Financing of Government Liabilities as the Population Ages in New Zealand
62 Pages Posted: 20 Apr 2016
Date Written: February 1997
As New Zealnd's population ages, the government must look to health care and pension policies to curb the government's rising liabilities. In New Zealand in the next 50 years, an aging population is expected to elevate government liabilities and weaken the government's fiscal position. To maintain fiscal balance, the government must either substantially pre-fund future increases in its liabilities or significantly raise taxes in the 2030s-40s, following few small possible tax cuts in the next 10 to 15 years.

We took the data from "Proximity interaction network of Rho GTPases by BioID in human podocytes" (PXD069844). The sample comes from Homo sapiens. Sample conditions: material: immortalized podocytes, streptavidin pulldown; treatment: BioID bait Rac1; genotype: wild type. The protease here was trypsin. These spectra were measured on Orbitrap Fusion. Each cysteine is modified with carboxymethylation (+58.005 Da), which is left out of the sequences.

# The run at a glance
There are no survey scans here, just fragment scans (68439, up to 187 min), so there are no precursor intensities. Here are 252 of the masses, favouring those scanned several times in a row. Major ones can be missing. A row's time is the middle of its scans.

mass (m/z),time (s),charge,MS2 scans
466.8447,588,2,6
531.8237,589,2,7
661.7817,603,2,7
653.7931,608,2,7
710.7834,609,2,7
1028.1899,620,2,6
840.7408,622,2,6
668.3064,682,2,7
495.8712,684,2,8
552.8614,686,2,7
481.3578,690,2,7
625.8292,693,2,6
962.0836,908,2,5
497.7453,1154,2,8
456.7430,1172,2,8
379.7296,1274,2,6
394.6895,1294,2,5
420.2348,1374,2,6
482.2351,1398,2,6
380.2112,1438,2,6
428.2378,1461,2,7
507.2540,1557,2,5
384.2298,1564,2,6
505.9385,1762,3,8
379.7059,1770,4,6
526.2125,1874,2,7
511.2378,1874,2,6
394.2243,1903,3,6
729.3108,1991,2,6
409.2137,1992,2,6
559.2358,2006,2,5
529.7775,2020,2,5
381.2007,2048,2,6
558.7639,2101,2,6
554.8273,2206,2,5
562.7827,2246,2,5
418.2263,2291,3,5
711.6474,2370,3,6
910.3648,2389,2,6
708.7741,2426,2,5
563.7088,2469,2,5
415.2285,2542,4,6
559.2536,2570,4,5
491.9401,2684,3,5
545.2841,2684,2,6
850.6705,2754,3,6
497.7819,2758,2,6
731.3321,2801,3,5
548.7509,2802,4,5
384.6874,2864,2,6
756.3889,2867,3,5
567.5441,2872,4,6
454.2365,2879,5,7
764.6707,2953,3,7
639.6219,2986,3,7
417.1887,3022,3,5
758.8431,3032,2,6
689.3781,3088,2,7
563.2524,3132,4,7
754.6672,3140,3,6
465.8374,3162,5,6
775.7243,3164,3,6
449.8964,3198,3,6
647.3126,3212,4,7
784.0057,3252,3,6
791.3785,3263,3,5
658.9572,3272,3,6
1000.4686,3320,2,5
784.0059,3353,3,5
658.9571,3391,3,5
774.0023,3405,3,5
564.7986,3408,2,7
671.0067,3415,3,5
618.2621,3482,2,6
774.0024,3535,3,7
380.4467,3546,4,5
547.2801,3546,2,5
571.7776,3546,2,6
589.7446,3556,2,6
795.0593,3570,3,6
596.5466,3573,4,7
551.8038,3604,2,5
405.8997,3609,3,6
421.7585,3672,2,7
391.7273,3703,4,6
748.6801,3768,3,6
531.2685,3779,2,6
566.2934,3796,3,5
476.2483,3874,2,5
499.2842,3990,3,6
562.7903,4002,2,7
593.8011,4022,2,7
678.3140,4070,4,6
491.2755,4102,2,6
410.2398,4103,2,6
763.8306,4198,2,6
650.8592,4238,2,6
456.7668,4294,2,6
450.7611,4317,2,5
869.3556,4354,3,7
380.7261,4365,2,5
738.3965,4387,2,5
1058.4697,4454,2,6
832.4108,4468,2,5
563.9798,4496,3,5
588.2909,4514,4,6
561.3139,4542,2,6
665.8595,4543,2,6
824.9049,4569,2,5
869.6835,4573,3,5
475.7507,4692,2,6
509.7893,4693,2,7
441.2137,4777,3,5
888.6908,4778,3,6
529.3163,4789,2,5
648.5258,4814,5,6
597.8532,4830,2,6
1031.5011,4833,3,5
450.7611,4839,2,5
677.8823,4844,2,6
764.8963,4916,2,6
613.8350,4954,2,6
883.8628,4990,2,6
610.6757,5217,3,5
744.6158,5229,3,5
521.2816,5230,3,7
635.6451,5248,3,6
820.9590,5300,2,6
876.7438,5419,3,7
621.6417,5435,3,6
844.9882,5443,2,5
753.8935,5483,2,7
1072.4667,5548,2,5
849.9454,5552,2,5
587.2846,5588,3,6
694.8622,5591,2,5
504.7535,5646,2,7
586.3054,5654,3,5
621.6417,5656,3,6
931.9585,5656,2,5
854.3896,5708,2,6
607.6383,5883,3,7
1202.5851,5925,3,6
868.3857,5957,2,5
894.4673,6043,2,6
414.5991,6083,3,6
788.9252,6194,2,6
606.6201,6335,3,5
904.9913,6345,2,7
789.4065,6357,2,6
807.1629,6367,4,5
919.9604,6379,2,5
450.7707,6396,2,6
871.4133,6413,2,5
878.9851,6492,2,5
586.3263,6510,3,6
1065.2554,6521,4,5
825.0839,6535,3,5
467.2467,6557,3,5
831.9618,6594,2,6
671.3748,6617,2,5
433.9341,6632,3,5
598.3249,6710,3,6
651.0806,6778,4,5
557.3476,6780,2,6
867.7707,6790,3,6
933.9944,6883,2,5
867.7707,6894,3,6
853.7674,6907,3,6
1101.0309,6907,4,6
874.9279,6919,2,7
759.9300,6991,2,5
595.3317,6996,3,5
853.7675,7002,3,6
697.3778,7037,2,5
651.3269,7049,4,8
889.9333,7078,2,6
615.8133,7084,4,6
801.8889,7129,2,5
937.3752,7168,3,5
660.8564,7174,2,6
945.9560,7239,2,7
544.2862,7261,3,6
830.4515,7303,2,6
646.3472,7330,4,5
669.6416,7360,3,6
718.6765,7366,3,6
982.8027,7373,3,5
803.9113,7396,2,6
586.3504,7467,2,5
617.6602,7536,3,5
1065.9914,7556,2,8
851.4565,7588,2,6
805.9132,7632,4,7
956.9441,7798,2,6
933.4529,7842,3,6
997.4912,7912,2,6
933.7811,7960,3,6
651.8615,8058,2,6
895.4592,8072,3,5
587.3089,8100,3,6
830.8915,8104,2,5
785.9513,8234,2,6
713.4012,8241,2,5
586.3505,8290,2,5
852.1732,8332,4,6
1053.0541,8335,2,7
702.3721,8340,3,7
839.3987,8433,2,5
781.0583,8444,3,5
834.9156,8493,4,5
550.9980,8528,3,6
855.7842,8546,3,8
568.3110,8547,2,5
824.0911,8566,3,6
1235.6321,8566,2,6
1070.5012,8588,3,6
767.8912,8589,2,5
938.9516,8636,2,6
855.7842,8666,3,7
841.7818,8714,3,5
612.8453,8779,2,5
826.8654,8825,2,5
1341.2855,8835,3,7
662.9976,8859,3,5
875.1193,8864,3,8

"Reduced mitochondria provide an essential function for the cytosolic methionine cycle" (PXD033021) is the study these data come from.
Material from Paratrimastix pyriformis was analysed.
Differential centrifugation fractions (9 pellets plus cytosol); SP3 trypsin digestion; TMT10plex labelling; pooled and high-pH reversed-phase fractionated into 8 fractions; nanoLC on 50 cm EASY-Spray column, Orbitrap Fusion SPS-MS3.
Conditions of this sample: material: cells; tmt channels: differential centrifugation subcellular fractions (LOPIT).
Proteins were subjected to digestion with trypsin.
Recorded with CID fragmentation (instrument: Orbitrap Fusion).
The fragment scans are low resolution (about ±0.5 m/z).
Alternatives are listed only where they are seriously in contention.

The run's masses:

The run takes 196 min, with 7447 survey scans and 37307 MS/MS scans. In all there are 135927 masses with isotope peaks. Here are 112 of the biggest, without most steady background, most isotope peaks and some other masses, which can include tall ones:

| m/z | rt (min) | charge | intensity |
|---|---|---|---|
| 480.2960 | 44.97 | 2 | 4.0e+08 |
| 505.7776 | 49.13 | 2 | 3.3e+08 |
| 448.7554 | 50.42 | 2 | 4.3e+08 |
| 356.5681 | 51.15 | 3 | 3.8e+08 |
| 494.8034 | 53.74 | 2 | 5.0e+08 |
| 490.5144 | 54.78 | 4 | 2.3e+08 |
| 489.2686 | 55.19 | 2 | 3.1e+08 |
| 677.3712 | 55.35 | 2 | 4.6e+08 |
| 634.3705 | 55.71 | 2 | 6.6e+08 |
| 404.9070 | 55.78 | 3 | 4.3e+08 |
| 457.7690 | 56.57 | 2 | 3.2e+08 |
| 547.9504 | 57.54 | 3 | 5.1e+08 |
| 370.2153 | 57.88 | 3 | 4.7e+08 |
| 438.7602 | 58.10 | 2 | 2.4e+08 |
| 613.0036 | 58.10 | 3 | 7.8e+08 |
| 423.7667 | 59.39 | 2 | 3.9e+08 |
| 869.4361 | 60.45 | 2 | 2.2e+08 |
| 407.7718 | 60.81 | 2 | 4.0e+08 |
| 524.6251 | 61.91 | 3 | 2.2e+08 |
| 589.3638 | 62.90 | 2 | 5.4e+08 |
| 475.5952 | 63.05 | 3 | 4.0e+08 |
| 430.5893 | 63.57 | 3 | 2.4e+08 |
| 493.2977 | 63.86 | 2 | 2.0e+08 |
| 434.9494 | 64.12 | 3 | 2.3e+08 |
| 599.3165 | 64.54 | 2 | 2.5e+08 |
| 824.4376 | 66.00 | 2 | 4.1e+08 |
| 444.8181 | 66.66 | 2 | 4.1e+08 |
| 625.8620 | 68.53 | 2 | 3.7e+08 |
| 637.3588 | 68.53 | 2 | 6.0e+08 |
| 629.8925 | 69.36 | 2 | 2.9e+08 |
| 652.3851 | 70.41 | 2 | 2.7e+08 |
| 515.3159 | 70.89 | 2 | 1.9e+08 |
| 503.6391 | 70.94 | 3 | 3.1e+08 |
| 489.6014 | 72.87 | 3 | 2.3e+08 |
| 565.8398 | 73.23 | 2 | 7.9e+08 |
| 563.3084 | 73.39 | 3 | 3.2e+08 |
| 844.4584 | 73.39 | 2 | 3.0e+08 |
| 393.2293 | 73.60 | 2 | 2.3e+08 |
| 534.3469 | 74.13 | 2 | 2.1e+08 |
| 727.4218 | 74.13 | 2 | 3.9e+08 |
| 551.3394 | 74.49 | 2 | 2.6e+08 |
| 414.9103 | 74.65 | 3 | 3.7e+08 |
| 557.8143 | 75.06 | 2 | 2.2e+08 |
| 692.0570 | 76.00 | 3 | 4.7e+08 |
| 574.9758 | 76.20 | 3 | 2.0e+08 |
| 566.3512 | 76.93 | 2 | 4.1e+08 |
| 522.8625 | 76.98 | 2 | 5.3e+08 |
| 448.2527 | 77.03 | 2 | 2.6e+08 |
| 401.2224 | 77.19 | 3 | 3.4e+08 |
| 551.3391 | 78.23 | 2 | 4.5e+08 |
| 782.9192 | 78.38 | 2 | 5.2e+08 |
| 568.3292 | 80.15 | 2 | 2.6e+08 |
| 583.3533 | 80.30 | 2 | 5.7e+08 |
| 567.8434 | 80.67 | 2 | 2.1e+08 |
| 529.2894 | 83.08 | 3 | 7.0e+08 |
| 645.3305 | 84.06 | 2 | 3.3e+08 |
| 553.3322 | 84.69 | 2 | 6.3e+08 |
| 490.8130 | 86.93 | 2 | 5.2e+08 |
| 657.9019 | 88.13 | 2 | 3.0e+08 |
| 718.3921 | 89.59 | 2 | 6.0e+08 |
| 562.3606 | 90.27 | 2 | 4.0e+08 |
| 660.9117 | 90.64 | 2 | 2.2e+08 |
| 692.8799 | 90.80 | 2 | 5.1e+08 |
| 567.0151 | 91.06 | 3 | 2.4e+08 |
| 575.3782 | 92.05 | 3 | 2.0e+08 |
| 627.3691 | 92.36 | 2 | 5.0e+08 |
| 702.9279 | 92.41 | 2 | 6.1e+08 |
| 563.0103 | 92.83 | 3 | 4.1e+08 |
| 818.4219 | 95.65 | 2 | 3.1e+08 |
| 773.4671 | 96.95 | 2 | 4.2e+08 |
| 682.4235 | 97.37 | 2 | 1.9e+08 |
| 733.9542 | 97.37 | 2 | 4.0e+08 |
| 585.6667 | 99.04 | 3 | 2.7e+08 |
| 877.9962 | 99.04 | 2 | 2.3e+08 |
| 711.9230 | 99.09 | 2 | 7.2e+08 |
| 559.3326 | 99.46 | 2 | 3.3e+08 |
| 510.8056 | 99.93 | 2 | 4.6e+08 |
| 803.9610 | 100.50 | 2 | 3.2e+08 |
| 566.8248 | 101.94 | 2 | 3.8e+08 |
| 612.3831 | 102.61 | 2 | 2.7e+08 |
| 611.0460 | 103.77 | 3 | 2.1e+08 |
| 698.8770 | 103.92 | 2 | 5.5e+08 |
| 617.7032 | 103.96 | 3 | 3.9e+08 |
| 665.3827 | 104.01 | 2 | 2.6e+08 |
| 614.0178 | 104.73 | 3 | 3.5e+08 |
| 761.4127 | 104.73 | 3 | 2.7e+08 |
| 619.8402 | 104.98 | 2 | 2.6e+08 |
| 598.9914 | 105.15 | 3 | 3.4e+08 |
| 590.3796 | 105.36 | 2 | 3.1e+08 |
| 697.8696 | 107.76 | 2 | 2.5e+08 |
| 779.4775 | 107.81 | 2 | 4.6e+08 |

Expected fiscal problems are related to the increasing costliness of publicly providing for health care and retirement. Moreover, the aging population's negative effects on the fiscal balance could be exacerbated by any slackening in economic performance or in fiscal prudence. Long-term fiscal projections for the country, and literature on the problem, indicate that the most effective way to contain the expected rise in government liabilities is to reform health care and pension policies.
This paper - aproduct of the Country Operations Division, Country Department II, Europe and Central Asia - is part of a larger effort in the department to advise countries on reforming the role of state, drawing on best practice worldwide.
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